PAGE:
|Publication number||US6308482 B1|
|Application number||US 09/525,422|
|Publication date||Oct 30, 2001|
|Filing date||Mar 15, 2000|
|Priority date||Mar 15, 1999|
|Publication number||09525422, 525422, US 6308482 B1, US 6308482B1, US-B1-6308482, US6308482 B1, US6308482B1|
|Inventors||Mark C. Strait|
|Original Assignee||Mark C. Strait|
|Export Citation||BiBTeX, EndNote, RefMan|
|Patent Citations (6), Referenced by (90), Classifications (15), Legal Events (5)|
|External Links: USPTO, USPTO Assignment, Espacenet|
This application is a continuation of provisional application Ser. No. 60/124,347 filed Mar. 15, 1999 for Reinforced Roof Underlayment.
1. Field of the Invention
The present invention relates generally to a weather-resistive barrier for a roofing structure, and specifically to a reinforced roof underlayment having an improved strength and durability to provide a waterproof layer resistive to deterioration from external elements.
2. Description of Related Art
Roofing structures for buildings typically include an underlayment positioned between a roof support deck and an overlayment. The overlayment, such as asphalt shingles, tiles, wooden shakes, slate tiles, metal roofing, or the like, is intended to provide protection from external weather conditions like wind, rainwater, and snowmelt. In order to further protect against moisture and other elements which may pass under the overlayment, the underlayment is installed over the roof deck and under the overlayment to provide an added waterproof barrier. The additional moisture protection provided by the underlayment is particularly necessary with tile roofs, where gaps often exist between the tiles where moisture can pass through. The underlayment also serves the function of providing a seal around roofing fasteners used to affix the tiles to the roof support deck.
Underlayments have conventionally been produced by coating a layer of organic paper with a certain density of asphalt. Over time, the underlayment is exposed to moisture and other external elements which gather underneath the overlayment. This exposure to external elements causes the organic paper-based underlayments to weather and deteriorate over time, especially in tile roofs where gaps between the tiles can expose the underlayment to larger amounts of external elements. Furthermore, constant exposure to sunlight coupled with heat rising from within the building often results in the roofing structure being exposed to high temperatures which can dry out and further deteriorate the underlayment. The deterioration of the underlayment allows moisture to pass through the underlayment and leak through the roof structure, resulting in damage to the interior of the building. The integrity of the roof structure is often dependent upon the very effectiveness of the underlayment. In attempting to utilize existing organic paper-based underlayments in tile roofs, it has been found that the underlayments deteriorate much more quickly than the tile overlayment. Thus, the effectiveness of the waterproof barrier provided by the roofing structure is often limited to the life of the underlayment.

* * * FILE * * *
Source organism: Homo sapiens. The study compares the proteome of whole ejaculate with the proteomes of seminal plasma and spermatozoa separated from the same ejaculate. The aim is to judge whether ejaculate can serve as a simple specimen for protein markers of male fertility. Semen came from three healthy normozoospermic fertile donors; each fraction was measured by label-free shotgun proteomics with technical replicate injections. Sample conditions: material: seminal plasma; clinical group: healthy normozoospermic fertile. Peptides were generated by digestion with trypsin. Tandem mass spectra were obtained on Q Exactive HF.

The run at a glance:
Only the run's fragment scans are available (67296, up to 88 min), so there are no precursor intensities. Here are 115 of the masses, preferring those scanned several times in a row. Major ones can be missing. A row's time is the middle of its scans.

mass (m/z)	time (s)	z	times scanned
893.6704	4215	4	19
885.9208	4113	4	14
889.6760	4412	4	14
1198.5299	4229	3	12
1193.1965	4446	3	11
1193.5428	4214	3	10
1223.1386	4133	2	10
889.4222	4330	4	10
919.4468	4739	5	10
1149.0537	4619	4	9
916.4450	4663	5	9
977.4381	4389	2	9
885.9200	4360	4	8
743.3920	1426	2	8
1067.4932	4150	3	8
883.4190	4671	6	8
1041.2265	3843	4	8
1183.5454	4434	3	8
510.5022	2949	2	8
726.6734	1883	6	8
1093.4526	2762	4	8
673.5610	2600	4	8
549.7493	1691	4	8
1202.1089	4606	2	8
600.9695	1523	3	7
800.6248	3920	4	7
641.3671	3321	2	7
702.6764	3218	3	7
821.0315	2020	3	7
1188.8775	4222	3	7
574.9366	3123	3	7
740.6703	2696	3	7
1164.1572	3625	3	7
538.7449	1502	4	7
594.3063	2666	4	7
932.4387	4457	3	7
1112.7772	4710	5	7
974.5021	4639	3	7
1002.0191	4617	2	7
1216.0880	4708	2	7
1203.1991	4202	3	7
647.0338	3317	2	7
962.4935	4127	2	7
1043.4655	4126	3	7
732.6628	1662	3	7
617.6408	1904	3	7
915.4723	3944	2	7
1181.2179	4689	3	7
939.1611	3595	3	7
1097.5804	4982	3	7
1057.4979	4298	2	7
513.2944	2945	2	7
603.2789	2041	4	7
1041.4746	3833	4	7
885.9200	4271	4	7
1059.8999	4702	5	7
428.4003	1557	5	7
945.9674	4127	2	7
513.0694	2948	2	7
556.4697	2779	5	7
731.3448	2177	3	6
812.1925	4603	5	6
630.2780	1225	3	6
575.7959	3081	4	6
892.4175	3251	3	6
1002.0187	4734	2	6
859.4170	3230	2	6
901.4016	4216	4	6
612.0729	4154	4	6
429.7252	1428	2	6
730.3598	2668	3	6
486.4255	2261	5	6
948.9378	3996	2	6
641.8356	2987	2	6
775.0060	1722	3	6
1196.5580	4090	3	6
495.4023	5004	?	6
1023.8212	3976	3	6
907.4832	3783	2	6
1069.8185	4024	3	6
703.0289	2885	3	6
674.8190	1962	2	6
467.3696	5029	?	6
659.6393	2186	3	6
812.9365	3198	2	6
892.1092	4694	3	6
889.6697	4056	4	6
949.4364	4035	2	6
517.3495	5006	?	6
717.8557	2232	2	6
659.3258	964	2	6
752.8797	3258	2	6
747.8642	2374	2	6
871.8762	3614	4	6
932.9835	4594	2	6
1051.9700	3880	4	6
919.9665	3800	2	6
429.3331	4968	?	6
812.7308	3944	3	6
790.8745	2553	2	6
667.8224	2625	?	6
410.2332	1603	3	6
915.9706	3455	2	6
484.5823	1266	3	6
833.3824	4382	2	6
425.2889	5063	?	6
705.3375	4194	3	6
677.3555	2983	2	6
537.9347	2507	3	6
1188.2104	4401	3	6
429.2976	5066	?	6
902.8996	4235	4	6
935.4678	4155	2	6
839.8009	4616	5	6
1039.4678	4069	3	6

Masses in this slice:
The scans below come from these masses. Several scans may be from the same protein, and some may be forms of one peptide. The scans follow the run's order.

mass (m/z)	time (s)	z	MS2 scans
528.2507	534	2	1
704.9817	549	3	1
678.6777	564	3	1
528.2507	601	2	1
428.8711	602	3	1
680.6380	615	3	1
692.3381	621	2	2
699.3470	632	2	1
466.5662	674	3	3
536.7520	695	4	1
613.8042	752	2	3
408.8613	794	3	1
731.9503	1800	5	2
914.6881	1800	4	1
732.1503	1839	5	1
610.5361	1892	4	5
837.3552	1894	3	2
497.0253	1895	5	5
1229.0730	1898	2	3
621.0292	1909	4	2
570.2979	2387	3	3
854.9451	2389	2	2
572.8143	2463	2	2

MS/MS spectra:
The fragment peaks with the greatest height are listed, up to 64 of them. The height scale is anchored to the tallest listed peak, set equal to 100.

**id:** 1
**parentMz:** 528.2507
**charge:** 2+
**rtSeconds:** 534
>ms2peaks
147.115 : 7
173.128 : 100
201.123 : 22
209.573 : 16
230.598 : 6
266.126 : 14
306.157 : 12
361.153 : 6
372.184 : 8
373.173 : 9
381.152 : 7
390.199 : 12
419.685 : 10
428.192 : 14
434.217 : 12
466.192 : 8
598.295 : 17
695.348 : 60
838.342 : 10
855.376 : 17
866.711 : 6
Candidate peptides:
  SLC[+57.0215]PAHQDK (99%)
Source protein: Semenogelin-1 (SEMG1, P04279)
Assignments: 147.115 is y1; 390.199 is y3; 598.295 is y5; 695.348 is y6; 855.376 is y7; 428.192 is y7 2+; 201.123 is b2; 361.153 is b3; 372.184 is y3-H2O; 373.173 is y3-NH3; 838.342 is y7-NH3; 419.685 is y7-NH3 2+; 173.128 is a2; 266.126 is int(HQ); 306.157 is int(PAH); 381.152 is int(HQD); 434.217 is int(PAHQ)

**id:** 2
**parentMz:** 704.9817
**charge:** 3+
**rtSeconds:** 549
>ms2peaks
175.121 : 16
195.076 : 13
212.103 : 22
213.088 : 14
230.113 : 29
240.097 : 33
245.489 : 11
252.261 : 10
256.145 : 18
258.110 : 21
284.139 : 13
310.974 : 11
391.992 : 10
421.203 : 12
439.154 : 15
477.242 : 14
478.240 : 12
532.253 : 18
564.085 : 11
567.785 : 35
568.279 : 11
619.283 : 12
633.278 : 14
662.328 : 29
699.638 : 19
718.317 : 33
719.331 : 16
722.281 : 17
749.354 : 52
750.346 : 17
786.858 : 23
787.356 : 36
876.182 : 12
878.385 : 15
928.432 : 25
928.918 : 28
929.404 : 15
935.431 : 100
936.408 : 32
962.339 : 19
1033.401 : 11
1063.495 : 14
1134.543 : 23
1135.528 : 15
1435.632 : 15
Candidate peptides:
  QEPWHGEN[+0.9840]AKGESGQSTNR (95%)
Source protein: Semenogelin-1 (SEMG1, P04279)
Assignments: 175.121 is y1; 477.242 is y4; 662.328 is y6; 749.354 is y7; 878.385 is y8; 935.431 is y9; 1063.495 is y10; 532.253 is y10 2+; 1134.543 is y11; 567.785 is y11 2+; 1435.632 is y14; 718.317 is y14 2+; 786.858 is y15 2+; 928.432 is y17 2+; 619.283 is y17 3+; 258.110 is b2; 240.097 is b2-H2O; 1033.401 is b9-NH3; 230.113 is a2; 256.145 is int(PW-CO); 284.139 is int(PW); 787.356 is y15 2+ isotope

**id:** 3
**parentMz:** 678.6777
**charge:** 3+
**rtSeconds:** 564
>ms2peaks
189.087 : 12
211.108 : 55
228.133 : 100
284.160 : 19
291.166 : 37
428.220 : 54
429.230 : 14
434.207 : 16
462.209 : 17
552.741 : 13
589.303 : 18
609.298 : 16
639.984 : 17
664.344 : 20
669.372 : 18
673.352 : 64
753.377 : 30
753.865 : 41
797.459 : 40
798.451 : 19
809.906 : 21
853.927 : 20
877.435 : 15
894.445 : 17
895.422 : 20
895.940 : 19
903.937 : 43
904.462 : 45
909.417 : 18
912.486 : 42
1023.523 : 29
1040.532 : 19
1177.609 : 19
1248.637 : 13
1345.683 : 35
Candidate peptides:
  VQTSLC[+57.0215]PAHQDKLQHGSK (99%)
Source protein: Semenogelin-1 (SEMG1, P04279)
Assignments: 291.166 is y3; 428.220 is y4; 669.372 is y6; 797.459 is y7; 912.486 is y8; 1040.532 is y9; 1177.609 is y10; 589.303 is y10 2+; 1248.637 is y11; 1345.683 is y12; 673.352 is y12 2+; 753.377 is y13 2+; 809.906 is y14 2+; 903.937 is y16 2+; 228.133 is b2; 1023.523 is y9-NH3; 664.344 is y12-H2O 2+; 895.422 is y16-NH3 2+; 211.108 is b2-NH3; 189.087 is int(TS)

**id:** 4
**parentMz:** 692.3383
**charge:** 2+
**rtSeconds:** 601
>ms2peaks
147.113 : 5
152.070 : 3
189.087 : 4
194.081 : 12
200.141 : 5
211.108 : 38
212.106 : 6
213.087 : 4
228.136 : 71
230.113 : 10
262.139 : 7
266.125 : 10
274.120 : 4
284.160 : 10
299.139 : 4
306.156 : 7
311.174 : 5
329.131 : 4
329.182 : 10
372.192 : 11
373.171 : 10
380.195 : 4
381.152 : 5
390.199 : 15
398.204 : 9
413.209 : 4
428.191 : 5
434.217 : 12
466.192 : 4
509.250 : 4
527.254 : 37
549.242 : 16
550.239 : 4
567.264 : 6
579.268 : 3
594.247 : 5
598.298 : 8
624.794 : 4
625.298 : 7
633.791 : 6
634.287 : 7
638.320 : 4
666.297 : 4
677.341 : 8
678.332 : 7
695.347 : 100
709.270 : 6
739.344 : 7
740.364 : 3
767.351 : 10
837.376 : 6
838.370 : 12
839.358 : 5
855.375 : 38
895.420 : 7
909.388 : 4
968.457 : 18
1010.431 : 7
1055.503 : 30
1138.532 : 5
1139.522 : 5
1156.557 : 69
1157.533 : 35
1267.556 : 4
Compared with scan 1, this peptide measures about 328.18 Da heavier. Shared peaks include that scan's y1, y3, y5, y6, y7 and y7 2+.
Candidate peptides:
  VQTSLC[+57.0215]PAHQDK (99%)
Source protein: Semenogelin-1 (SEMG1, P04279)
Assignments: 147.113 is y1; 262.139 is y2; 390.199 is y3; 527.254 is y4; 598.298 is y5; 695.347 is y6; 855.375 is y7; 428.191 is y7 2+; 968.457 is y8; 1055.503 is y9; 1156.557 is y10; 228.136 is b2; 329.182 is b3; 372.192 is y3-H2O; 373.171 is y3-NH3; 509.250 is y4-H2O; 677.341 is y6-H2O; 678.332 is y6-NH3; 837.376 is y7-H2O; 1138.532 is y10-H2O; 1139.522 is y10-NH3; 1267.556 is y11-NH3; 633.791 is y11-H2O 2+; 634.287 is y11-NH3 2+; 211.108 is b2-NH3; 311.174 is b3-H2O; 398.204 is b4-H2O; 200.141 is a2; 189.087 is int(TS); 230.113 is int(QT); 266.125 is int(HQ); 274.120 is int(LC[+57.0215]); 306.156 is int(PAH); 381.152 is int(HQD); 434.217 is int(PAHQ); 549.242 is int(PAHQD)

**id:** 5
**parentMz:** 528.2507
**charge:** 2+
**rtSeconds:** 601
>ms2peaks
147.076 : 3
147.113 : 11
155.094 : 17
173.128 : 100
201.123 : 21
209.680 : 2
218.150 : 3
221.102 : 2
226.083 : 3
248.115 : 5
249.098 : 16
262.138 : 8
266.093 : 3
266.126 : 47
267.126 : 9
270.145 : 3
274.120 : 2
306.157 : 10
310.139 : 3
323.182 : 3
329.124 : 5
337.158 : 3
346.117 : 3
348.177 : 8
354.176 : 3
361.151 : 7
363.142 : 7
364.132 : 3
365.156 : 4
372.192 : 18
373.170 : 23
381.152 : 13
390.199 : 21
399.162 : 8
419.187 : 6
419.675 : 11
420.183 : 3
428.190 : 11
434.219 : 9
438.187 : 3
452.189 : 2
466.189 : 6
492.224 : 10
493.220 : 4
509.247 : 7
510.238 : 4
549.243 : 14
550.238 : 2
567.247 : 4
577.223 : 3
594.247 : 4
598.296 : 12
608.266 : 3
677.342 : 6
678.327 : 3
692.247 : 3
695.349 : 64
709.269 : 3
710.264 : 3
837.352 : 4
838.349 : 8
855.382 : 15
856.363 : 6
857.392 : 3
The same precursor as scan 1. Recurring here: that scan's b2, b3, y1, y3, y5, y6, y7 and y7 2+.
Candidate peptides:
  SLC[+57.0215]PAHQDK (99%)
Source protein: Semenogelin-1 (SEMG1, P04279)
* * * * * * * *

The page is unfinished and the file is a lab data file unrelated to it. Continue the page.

Another problem with existing underlayments being formed from an organic, paper-based material is that the underlayments are flexible and require a solid support structure beneath them. When these organic paper-based underlayments are used with spaced support structures, such as spaced rafters, the underlayments will drape between the rafters to which the underlayment is attached. When moisture gathers underneath the overlayment, it will tend to congregate in the draped portions of the underlayrnent between the rafters. This moisture creates tension on the underlayment in the draped portions as well as the points on underlayment where it is attached to the rafters, where it has been found that the organic paper-based underlayments tend to tear when the tension becomes too great in these locations from excess moisture accumulating. The resistance of the underlayment to tearing is further weakened by the above-described deterioration of the underlayment over time. Thus, organic underlayments have been found to be ineffective in providing a waterproof barrier when used with non-solid support structures.